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2009 In Review Part 2: Organisations

In an earlier post, I wrote about the gadgets that made 2009; now it's time to look at the organisations and by strange coincidence, as there were 3 gadgets, so there are 3 organisations.

First up is OpenStreetMap. One of the things I write about a lot is geographic data, how everyone wants free, open, high quality data but how no-one really wants to pay for it. While attempts to monetise the data corpus of OpenStreetMap haven't entirely succeeded, yet, there's no denying that all the contributors to one of the biggest crowdsourced data projects on the Internet ... believe, and they've created something incredible.

The second organisation is the Ordnance Survey, or to be more specific, the staff of the Ordnance Survey. Much maligned and the object of much derision within the geo community, the majority of the staff as the OS have been working towards opening up the vast reams of excellent high quality geo data and it finally looks as if their hard work and belief is paying off.

And thirdly is the folks behind the GeoVation Challenge Award.

2009 In Review Part 1: Gadgets

As the end of 2009 and of the decade of the noughties approaches rapidly, I thought it worthwhile to look back over the previous 12 months and give credit where credit is due or overdue. So let's start with gadgets.Not one but three. 

Firstly there's Posterous. Can a web service be a gadget? I think so. According to Wikipedia, gadgets "are invariably considered to be more unusually or cleverly designed than normal technological objects at the time of their invention".So, Posterous. Yes it's a blog creation tool but it's a simple, fiendishly simple blog creation tool. Nothing more than an email to post@posterous.com and you're done. It's how I wrote and posted this post. You focus more on the act of what you're writing, or the photo you've just taken, than on the mechanism where the post is formatted and uploaded. My posterous blog is https://vicchi.posterous.com/ and this auto feeds into my main WordPress driven blog at /.

The Conference Curve of Despair or the Unconference Line of Elation?

It's probably best to start by saying that I'm wholeheartedly not the demographic for this blog post. I'm one of the lucky ones. I get to travel to a lot of conferences and speak at them. These can be close to home, further afield in Europe or across the other side of the Atlantic in America. This is most definitely not the usual state of affairs for most people, they tend to experience what I call the conference curve of despair. It goes something like this.

Geographic and Transport Data; a Tale of Capricousness, Whimsy and Downright Insanity

The industry I work in thrives on data; we consume loads of the stuff and in turn we generate petabytes of it. I'm talking about data in general, not the geographic, mapping or place data that I usually write about.But the longer I work in the Internet industry the more convinced I become that, as an industry, we need to get our act together. How else to explain the bizarre, rapidly changing and capricious nature of how we gain access to, use, pay, don't pay and disseminate data?We're socially conditioned to assume that free does not equate to good, hence the adage "there's no such thing as a free lunch". So stuff that costs is good and stuff that's free isn't. But normal rules don't apply here.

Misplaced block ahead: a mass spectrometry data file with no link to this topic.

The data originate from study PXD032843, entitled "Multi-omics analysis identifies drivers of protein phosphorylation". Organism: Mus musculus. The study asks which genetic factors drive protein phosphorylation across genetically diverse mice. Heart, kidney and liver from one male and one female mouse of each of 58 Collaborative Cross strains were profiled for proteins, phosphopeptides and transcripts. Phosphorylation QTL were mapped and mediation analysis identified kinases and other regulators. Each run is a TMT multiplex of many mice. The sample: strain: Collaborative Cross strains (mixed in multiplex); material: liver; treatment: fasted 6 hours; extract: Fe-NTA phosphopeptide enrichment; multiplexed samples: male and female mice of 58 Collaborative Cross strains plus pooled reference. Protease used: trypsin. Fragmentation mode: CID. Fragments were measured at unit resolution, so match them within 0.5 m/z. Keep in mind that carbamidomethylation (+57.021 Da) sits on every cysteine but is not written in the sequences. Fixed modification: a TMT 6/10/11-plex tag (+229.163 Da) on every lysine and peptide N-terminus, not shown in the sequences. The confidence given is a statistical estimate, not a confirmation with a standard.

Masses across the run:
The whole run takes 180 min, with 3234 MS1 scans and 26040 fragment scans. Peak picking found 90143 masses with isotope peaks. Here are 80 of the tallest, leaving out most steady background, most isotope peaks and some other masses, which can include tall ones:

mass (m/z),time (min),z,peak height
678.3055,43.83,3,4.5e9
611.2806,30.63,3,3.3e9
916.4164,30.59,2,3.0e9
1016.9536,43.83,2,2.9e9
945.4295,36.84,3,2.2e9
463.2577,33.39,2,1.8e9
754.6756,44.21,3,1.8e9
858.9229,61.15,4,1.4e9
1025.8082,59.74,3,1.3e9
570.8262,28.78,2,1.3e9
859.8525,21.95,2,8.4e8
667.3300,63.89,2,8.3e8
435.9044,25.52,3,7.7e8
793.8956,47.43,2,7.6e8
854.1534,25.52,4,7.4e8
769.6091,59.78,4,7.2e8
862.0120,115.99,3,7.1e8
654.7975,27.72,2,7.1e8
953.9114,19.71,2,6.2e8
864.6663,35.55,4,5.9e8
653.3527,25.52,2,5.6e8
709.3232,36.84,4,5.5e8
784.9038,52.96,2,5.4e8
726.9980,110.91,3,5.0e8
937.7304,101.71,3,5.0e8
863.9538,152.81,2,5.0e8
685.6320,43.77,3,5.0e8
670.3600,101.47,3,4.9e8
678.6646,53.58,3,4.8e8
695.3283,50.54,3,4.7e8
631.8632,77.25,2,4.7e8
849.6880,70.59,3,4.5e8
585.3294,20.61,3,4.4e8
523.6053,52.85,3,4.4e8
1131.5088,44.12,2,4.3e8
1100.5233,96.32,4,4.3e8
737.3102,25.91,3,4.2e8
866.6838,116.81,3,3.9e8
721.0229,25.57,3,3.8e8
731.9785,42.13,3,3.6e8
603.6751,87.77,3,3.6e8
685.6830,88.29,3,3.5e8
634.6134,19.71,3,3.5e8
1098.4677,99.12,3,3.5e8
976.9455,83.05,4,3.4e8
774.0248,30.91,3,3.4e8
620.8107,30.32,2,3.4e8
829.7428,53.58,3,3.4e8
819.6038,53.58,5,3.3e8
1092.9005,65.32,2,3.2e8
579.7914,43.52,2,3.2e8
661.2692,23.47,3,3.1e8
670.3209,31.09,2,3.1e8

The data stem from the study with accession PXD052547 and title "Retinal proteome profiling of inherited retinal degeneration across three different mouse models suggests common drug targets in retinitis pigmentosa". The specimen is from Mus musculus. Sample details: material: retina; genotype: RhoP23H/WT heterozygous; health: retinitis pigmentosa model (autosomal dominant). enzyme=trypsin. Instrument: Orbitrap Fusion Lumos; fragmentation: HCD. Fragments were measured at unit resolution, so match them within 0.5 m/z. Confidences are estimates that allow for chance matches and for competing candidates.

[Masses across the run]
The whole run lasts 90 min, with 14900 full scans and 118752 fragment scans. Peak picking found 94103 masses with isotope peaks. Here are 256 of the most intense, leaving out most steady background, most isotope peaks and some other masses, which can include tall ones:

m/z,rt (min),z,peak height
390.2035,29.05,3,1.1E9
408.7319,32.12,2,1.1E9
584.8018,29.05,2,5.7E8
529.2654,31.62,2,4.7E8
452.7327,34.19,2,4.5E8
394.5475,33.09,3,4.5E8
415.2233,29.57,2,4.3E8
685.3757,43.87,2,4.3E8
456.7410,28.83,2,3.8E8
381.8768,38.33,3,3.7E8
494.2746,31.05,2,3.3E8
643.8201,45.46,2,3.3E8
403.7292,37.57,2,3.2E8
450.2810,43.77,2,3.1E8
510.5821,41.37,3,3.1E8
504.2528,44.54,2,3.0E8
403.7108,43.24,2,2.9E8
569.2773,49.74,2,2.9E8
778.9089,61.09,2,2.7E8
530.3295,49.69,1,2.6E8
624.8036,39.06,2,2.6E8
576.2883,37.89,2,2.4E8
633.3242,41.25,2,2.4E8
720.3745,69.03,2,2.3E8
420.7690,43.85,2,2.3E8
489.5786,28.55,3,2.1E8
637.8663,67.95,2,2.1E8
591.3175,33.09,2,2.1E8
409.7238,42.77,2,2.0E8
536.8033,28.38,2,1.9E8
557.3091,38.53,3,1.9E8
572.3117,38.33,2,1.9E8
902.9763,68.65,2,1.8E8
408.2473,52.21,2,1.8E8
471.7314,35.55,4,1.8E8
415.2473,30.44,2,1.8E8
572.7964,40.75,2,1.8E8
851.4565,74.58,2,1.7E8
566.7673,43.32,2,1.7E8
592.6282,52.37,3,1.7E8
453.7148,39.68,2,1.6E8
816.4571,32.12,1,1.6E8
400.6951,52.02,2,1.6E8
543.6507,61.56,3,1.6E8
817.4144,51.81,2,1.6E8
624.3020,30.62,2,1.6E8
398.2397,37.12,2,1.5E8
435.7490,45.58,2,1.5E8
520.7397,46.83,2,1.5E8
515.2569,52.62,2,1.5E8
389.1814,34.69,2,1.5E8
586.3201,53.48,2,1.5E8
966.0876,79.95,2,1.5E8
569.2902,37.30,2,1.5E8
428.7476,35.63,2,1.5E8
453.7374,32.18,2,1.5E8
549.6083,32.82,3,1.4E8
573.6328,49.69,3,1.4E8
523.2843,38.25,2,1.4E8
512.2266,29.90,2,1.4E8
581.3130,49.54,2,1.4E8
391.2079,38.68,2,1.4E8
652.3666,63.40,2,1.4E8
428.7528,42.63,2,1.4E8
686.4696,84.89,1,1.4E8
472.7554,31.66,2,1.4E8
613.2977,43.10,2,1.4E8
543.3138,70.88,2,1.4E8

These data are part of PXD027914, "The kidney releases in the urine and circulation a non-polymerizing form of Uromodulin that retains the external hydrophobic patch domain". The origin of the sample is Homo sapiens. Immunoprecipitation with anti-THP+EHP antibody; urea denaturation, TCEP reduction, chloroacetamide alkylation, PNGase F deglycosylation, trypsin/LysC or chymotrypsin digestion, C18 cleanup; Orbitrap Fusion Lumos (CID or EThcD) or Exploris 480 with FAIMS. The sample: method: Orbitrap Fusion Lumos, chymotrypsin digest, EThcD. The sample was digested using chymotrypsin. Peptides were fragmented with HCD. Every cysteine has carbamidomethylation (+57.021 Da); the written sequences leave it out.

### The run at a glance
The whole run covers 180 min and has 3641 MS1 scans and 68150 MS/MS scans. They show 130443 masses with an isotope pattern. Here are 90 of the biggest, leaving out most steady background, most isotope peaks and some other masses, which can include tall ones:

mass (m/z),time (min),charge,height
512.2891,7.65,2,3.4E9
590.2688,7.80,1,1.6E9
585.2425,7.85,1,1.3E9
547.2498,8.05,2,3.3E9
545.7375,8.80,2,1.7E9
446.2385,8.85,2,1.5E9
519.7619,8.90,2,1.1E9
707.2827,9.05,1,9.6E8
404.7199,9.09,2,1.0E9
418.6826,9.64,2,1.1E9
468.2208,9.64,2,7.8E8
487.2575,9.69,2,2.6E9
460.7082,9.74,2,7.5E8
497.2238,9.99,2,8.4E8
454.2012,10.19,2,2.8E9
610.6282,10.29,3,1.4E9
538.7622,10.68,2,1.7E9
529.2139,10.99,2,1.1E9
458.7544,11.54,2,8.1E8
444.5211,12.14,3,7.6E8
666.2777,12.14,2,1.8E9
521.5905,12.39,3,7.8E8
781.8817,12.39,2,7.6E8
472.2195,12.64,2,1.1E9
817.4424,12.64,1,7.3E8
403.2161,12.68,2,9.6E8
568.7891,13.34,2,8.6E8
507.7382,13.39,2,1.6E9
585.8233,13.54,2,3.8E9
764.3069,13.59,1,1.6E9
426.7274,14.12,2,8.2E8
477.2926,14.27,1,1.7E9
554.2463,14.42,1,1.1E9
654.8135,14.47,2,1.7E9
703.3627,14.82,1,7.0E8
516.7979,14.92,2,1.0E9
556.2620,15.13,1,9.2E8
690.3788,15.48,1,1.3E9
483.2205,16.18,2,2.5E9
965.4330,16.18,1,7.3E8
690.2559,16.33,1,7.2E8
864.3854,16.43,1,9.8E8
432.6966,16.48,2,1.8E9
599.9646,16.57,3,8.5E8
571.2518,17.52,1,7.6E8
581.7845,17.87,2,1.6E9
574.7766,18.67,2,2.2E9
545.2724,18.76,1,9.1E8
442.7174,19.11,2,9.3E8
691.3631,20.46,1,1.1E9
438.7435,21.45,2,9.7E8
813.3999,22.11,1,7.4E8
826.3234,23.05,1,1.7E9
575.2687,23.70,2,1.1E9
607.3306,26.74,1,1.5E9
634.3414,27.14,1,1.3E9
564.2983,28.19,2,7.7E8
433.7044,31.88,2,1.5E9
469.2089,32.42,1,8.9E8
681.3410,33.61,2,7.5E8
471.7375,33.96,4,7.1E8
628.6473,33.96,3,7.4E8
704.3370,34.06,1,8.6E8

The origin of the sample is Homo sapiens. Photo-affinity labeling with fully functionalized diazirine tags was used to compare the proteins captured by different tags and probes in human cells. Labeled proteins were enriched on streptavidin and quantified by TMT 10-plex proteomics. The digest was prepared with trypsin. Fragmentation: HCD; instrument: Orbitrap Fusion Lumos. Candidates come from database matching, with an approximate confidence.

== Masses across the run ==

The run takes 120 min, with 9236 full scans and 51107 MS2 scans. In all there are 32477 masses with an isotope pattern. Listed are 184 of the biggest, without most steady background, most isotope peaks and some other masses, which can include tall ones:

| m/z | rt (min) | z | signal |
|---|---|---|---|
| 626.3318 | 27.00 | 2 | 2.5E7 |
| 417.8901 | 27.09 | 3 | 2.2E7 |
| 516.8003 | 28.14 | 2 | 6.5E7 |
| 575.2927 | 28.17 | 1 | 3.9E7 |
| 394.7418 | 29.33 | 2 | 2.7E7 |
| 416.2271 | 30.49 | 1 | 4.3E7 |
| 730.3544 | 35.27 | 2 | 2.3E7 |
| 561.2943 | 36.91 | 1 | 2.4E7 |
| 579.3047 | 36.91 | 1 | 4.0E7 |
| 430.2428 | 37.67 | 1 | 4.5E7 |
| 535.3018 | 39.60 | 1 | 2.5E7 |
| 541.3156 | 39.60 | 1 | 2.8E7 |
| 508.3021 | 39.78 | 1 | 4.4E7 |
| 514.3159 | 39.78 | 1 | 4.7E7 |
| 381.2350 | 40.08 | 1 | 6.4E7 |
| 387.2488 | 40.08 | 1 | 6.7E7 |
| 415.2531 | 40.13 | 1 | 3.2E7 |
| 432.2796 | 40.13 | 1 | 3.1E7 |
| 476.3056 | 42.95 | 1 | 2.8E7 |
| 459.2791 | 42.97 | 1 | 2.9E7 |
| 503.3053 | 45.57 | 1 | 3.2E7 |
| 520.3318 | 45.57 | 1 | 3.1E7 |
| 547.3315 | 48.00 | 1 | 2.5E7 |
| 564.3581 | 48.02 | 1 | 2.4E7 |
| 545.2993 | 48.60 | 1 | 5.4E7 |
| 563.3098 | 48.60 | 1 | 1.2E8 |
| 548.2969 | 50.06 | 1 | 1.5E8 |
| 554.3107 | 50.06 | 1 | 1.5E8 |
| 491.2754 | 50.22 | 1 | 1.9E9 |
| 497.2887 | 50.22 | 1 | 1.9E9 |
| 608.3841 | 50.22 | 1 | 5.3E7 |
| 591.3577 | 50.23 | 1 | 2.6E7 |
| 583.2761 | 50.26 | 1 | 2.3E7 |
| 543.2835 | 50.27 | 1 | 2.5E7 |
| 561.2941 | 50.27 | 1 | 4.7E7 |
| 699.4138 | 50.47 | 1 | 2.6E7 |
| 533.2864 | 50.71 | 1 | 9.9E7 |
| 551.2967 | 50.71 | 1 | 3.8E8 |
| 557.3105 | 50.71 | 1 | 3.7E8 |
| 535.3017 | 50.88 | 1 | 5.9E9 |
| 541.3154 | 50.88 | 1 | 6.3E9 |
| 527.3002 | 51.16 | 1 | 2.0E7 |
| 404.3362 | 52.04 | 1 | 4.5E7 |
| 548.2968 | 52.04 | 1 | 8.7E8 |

Sometimes the Message gets lost in the Medium

In the mid 1960's Marshall McLuhan coined the famous phrase that the medium is the message. Due to the minor detail of the Internet not actually being properly invented in the mid 1960's, he didn't take into account instant messenger tools such as Yahoo! Messenger which can sometimes lead to baffling conversations such as the one I've reproduced below.

The name, company and country have been anonymised to protect the innocent but otherwise, this is a faithful reproduction, spelling and grammar included, of a Messenger conversation I had on my BlackBerry last night.

Anonymous: hi gary this is (anonymous) from (hidden) in (somewhere) - im trying to set up a meetign with you on friday but yor calendar is all blocked out - can you unblock it so i can set up the meeting please?

Gary: Hi (anonymous), the reason Friday is blocked out is because I'm out of the office all day at a conference.

Anonymous: i didnt know that - can you update yor schedule to show that yor not around?

Gary: Err, I have; that's why the day is totally blocked out.

Anonymous: *oh if id known that i wouldnt have tryed to set a meeting up. thx

Photo credit: 131j on Flickr

The Changing Face of UK Geo Data ... But Changing With a Bang or a Whimper?

This is not the blog post I set out to write. The one I set out to write was about Flickr, about machine-tags, about noticings and about transport data feeds. I had it all mapped out in my head during one of those wide awake in the middle of the night and your mind's buzzing moments. But as I started to research the blog post that I had set out to write, it mutated.

So with the caveat that I'm well aware that I'm making a sweeping generalisation whilst simultaneously doing a large disservice to a lots of specialist UK data providers ... 

Until recently, if you wanted a source of geo data in the UK you had three choices.